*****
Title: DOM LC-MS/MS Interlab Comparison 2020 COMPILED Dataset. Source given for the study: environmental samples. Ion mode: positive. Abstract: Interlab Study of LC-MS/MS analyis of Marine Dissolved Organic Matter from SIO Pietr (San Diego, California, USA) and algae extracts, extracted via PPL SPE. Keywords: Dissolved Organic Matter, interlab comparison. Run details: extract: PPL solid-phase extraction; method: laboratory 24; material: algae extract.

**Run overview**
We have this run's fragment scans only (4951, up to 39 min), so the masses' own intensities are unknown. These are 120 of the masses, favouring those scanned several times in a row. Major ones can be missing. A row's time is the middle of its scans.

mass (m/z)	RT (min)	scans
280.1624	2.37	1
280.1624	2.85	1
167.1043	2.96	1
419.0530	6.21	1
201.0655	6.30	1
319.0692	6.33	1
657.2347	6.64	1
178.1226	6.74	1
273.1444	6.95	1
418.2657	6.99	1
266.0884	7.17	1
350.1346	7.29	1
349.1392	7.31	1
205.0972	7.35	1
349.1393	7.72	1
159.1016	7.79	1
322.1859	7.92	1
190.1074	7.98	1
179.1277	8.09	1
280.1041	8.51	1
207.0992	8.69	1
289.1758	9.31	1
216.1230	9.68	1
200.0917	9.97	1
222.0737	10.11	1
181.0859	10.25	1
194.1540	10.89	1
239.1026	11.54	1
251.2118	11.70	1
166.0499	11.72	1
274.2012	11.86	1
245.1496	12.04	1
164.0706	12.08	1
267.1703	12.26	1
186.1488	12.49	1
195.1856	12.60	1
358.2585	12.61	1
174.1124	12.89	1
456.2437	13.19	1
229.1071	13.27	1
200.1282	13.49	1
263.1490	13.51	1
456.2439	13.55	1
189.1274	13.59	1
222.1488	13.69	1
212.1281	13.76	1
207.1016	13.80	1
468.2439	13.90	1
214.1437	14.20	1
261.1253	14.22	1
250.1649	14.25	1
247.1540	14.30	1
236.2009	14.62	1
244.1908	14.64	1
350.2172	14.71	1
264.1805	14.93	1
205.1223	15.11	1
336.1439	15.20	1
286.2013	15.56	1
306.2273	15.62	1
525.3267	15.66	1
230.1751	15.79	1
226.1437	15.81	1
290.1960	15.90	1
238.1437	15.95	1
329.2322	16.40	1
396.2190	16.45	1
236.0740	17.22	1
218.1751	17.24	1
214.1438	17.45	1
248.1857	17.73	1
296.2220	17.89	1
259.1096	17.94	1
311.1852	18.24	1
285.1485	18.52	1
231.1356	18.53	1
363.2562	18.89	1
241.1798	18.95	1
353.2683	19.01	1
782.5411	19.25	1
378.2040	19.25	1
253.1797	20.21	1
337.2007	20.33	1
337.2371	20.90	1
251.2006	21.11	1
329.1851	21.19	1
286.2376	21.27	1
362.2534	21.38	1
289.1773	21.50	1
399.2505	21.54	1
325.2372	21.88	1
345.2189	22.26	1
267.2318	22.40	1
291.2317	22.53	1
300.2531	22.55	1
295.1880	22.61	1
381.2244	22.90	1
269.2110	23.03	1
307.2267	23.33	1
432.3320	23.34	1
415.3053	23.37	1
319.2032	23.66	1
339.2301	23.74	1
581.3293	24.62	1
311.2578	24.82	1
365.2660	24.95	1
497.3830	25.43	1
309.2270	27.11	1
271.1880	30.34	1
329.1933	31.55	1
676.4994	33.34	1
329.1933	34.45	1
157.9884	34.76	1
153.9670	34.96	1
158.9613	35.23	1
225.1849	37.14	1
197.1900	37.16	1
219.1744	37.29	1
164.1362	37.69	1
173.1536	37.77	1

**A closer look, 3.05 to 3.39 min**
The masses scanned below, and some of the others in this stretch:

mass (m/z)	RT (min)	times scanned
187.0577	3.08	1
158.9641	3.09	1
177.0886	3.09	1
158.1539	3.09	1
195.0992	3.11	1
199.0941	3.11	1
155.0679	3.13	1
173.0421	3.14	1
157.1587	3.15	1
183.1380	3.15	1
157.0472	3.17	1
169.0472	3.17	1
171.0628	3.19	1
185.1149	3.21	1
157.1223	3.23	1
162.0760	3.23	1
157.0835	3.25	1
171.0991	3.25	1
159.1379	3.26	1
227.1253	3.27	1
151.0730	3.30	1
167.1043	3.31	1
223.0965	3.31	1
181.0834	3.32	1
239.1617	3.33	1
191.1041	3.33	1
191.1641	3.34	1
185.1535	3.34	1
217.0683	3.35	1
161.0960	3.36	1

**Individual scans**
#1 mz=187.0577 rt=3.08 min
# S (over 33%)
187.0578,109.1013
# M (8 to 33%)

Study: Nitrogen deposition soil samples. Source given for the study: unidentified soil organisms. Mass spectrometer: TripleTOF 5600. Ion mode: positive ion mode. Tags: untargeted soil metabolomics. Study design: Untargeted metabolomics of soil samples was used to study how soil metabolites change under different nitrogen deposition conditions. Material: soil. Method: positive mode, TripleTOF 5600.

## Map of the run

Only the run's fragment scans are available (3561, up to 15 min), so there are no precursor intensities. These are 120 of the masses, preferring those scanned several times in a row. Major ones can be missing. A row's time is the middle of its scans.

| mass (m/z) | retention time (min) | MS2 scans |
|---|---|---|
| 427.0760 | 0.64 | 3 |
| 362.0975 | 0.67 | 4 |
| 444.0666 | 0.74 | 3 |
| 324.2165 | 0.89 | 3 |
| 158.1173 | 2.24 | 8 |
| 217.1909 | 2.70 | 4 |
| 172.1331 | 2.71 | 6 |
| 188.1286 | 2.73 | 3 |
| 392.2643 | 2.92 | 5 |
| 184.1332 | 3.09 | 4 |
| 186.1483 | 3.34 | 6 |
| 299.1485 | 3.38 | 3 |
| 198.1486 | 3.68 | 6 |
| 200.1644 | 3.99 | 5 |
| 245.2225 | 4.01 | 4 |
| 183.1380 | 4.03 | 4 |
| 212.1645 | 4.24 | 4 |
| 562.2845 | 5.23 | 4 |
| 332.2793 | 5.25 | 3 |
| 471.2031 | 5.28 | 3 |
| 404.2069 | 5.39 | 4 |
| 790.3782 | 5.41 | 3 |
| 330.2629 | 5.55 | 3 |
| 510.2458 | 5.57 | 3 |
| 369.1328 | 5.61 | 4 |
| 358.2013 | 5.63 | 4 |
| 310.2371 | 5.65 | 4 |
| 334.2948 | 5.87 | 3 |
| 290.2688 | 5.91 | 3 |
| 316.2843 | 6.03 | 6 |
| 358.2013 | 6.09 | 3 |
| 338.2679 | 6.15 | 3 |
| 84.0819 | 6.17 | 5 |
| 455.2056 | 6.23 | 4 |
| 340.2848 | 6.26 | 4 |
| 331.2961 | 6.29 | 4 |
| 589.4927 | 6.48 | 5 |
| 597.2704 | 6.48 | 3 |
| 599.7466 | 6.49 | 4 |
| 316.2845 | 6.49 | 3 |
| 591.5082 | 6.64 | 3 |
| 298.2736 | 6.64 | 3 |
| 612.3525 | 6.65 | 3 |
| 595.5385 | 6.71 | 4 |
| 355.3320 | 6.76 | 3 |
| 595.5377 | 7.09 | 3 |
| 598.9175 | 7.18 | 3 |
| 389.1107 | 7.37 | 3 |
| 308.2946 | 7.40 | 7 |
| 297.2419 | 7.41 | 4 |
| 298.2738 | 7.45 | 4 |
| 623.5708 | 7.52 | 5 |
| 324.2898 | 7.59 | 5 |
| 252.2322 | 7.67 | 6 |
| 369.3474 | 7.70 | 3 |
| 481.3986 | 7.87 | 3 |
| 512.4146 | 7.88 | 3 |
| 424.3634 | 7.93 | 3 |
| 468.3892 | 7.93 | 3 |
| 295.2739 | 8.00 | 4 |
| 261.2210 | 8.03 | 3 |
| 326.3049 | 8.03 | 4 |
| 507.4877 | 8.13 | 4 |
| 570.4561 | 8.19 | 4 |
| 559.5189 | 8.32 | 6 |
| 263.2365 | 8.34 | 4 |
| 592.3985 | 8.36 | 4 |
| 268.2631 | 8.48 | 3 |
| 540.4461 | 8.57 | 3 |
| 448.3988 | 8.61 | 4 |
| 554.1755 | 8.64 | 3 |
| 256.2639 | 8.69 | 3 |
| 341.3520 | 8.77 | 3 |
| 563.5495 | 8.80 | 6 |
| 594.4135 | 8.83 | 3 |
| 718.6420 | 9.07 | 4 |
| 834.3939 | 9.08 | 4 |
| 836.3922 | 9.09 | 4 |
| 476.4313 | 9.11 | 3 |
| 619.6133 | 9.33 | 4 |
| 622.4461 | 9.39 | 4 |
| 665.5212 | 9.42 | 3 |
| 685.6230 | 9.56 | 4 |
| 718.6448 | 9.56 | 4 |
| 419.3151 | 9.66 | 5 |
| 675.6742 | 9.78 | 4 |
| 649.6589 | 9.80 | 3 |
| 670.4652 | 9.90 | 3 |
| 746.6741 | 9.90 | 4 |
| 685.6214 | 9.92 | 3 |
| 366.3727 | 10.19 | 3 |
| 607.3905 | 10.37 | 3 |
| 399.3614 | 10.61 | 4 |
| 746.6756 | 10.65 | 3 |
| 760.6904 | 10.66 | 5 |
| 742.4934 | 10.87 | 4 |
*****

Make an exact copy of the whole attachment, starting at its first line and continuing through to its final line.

Title: DOM LC-MS/MS Interlab Comparison 2020 COMPILED Dataset. Source given for the study: environmental samples. Ion mode: positive. Abstract: Interlab Study of LC-MS/MS analyis of Marine Dissolved Organic Matter from SIO Pietr (San Diego, California, USA) and algae extracts, extracted via PPL SPE. Keywords: Dissolved Organic Matter, interlab comparison. Run details: extract: PPL solid-phase extraction; method: laboratory 24; material: algae extract.

**Run overview**
We have this run's fragment scans only (4951, up to 39 min), so the masses' own intensities are unknown. These are 120 of the masses, favouring those scanned several times in a row. Major ones can be missing. A row's time is the middle of its scans.

mass (m/z)	RT (min)	scans
280.1624	2.37	1
280.1624	2.85	1
167.1043	2.96	1
419.0530	6.21	1
201.0655	6.30	1
319.0692	6.33	1
657.2347	6.64	1
178.1226	6.74	1
273.1444	6.95	1
418.2657	6.99	1
266.0884	7.17	1
350.1346	7.29	1
349.1392	7.31	1
205.0972	7.35	1
349.1393	7.72	1
159.1016	7.79	1
322.1859	7.92	1
190.1074	7.98	1
179.1277	8.09	1
280.1041	8.51	1
207.0992	8.69	1
289.1758	9.31	1
216.1230	9.68	1
200.0917	9.97	1
222.0737	10.11	1
181.0859	10.25	1
194.1540	10.89	1
239.1026	11.54	1
251.2118	11.70	1
166.0499	11.72	1
274.2012	11.86	1
245.1496	12.04	1
164.0706	12.08	1
267.1703	12.26	1
186.1488	12.49	1
195.1856	12.60	1
358.2585	12.61	1
174.1124	12.89	1
456.2437	13.19	1
229.1071	13.27	1
200.1282	13.49	1
263.1490	13.51	1
456.2439	13.55	1
189.1274	13.59	1
222.1488	13.69	1
212.1281	13.76	1
207.1016	13.80	1
468.2439	13.90	1
214.1437	14.20	1
261.1253	14.22	1
250.1649	14.25	1
247.1540	14.30	1
236.2009	14.62	1
244.1908	14.64	1
350.2172	14.71	1
264.1805	14.93	1
205.1223	15.11	1
336.1439	15.20	1
286.2013	15.56	1
306.2273	15.62	1
525.3267	15.66	1
230.1751	15.79	1
226.1437	15.81	1
290.1960	15.90	1
238.1437	15.95	1
329.2322	16.40	1
396.2190	16.45	1
236.0740	17.22	1
218.1751	17.24	1
214.1438	17.45	1
248.1857	17.73	1
296.2220	17.89	1
259.1096	17.94	1
311.1852	18.24	1
285.1485	18.52	1
231.1356	18.53	1
363.2562	18.89	1
241.1798	18.95	1
353.2683	19.01	1
782.5411	19.25	1
378.2040	19.25	1
253.1797	20.21	1
337.2007	20.33	1
337.2371	20.90	1
251.2006	21.11	1
329.1851	21.19	1
286.2376	21.27	1
362.2534	21.38	1
289.1773	21.50	1
399.2505	21.54	1
325.2372	21.88	1
345.2189	22.26	1
267.2318	22.40	1
291.2317	22.53	1
300.2531	22.55	1
295.1880	22.61	1
381.2244	22.90	1
269.2110	23.03	1
307.2267	23.33	1
432.3320	23.34	1
415.3053	23.37	1
319.2032	23.66	1
339.2301	23.74	1
581.3293	24.62	1
311.2578	24.82	1
365.2660	24.95	1
497.3830	25.43	1
309.2270	27.11	1
271.1880	30.34	1
329.1933	31.55	1
676.4994	33.34	1
329.1933	34.45	1
157.9884	34.76	1
153.9670	34.96	1
158.9613	35.23	1
225.1849	37.14	1
197.1900	37.16	1
219.1744	37.29	1
164.1362	37.69	1
173.1536	37.77	1

**A closer look, 3.05 to 3.39 min**
The masses scanned below, and some of the others in this stretch:

mass (m/z)	RT (min)	times scanned
187.0577	3.08	1
158.9641	3.09	1
177.0886	3.09	1
158.1539	3.09	1
195.0992	3.11	1
199.0941	3.11	1
155.0679	3.13	1
173.0421	3.14	1
157.1587	3.15	1
183.1380	3.15	1
157.0472	3.17	1
169.0472	3.17	1
171.0628	3.19	1
185.1149	3.21	1
157.1223	3.23	1
162.0760	3.23	1
157.0835	3.25	1
171.0991	3.25	1
159.1379	3.26	1
227.1253	3.27	1
151.0730	3.30	1
167.1043	3.31	1
223.0965	3.31	1
181.0834	3.32	1
239.1617	3.33	1
191.1041	3.33	1
191.1641	3.34	1
185.1535	3.34	1
217.0683	3.35	1
161.0960	3.36	1

**Individual scans**
#1 mz=187.0577 rt=3.08 min
# S (over 33%)
187.0578,109.1013
# M (8 to 33%)

Study: Nitrogen deposition soil samples. Source given for the study: unidentified soil organisms. Mass spectrometer: TripleTOF 5600. Ion mode: positive ion mode. Tags: untargeted soil metabolomics. Study design: Untargeted metabolomics of soil samples was used to study how soil metabolites change under different nitrogen deposition conditions. Material: soil. Method: positive mode, TripleTOF 5600.

## Map of the run

Only the run's fragment scans are available (3561, up to 15 min), so there are no precursor intensities. These are 120 of the masses, preferring those scanned several times in a row. Major ones can be missing. A row's time is the middle of its scans.

| mass (m/z) | retention time (min) | MS2 scans |
|---|---|---|
| 427.0760 | 0.64 | 3 |
| 362.0975 | 0.67 | 4 |
| 444.0666 | 0.74 | 3 |
| 324.2165 | 0.89 | 3 |
| 158.1173 | 2.24 | 8 |
| 217.1909 | 2.70 | 4 |
| 172.1331 | 2.71 | 6 |
| 188.1286 | 2.73 | 3 |
| 392.2643 | 2.92 | 5 |
| 184.1332 | 3.09 | 4 |
| 186.1483 | 3.34 | 6 |
| 299.1485 | 3.38 | 3 |
| 198.1486 | 3.68 | 6 |
| 200.1644 | 3.99 | 5 |
| 245.2225 | 4.01 | 4 |
| 183.1380 | 4.03 | 4 |
| 212.1645 | 4.24 | 4 |
| 562.2845 | 5.23 | 4 |
| 332.2793 | 5.25 | 3 |
| 471.2031 | 5.28 | 3 |
| 404.2069 | 5.39 | 4 |
| 790.3782 | 5.41 | 3 |
| 330.2629 | 5.55 | 3 |
| 510.2458 | 5.57 | 3 |
| 369.1328 | 5.61 | 4 |
| 358.2013 | 5.63 | 4 |
| 310.2371 | 5.65 | 4 |
| 334.2948 | 5.87 | 3 |
| 290.2688 | 5.91 | 3 |
| 316.2843 | 6.03 | 6 |
| 358.2013 | 6.09 | 3 |
| 338.2679 | 6.15 | 3 |
| 84.0819 | 6.17 | 5 |
| 455.2056 | 6.23 | 4 |
| 340.2848 | 6.26 | 4 |
| 331.2961 | 6.29 | 4 |
| 589.4927 | 6.48 | 5 |
| 597.2704 | 6.48 | 3 |
| 599.7466 | 6.49 | 4 |
| 316.2845 | 6.49 | 3 |
| 591.5082 | 6.64 | 3 |
| 298.2736 | 6.64 | 3 |
| 612.3525 | 6.65 | 3 |
| 595.5385 | 6.71 | 4 |
| 355.3320 | 6.76 | 3 |
| 595.5377 | 7.09 | 3 |
| 598.9175 | 7.18 | 3 |
| 389.1107 | 7.37 | 3 |
| 308.2946 | 7.40 | 7 |
| 297.2419 | 7.41 | 4 |
| 298.2738 | 7.45 | 4 |
| 623.5708 | 7.52 | 5 |
| 324.2898 | 7.59 | 5 |
| 252.2322 | 7.67 | 6 |
| 369.3474 | 7.70 | 3 |
| 481.3986 | 7.87 | 3 |
| 512.4146 | 7.88 | 3 |
| 424.3634 | 7.93 | 3 |
| 468.3892 | 7.93 | 3 |
| 295.2739 | 8.00 | 4 |
| 261.2210 | 8.03 | 3 |
| 326.3049 | 8.03 | 4 |
| 507.4877 | 8.13 | 4 |
| 570.4561 | 8.19 | 4 |
| 559.5189 | 8.32 | 6 |
| 263.2365 | 8.34 | 4 |
| 592.3985 | 8.36 | 4 |
| 268.2631 | 8.48 | 3 |
| 540.4461 | 8.57 | 3 |
| 448.3988 | 8.61 | 4 |
| 554.1755 | 8.64 | 3 |
| 256.2639 | 8.69 | 3 |
| 341.3520 | 8.77 | 3 |
| 563.5495 | 8.80 | 6 |
| 594.4135 | 8.83 | 3 |
| 718.6420 | 9.07 | 4 |
| 834.3939 | 9.08 | 4 |
| 836.3922 | 9.09 | 4 |
| 476.4313 | 9.11 | 3 |
| 619.6133 | 9.33 | 4 |
| 622.4461 | 9.39 | 4 |
| 665.5212 | 9.42 | 3 |
| 685.6230 | 9.56 | 4 |
| 718.6448 | 9.56 | 4 |
| 419.3151 | 9.66 | 5 |
| 675.6742 | 9.78 | 4 |
| 649.6589 | 9.80 | 3 |
| 670.4652 | 9.90 | 3 |
| 746.6741 | 9.90 | 4 |
| 685.6214 | 9.92 | 3 |
| 366.3727 | 10.19 | 3 |
| 607.3905 | 10.37 | 3 |
| 399.3614 | 10.61 | 4 |
| 746.6756 | 10.65 | 3 |
| 760.6904 | 10.66 | 5 |
| 742.4934 | 10.87 | 4 |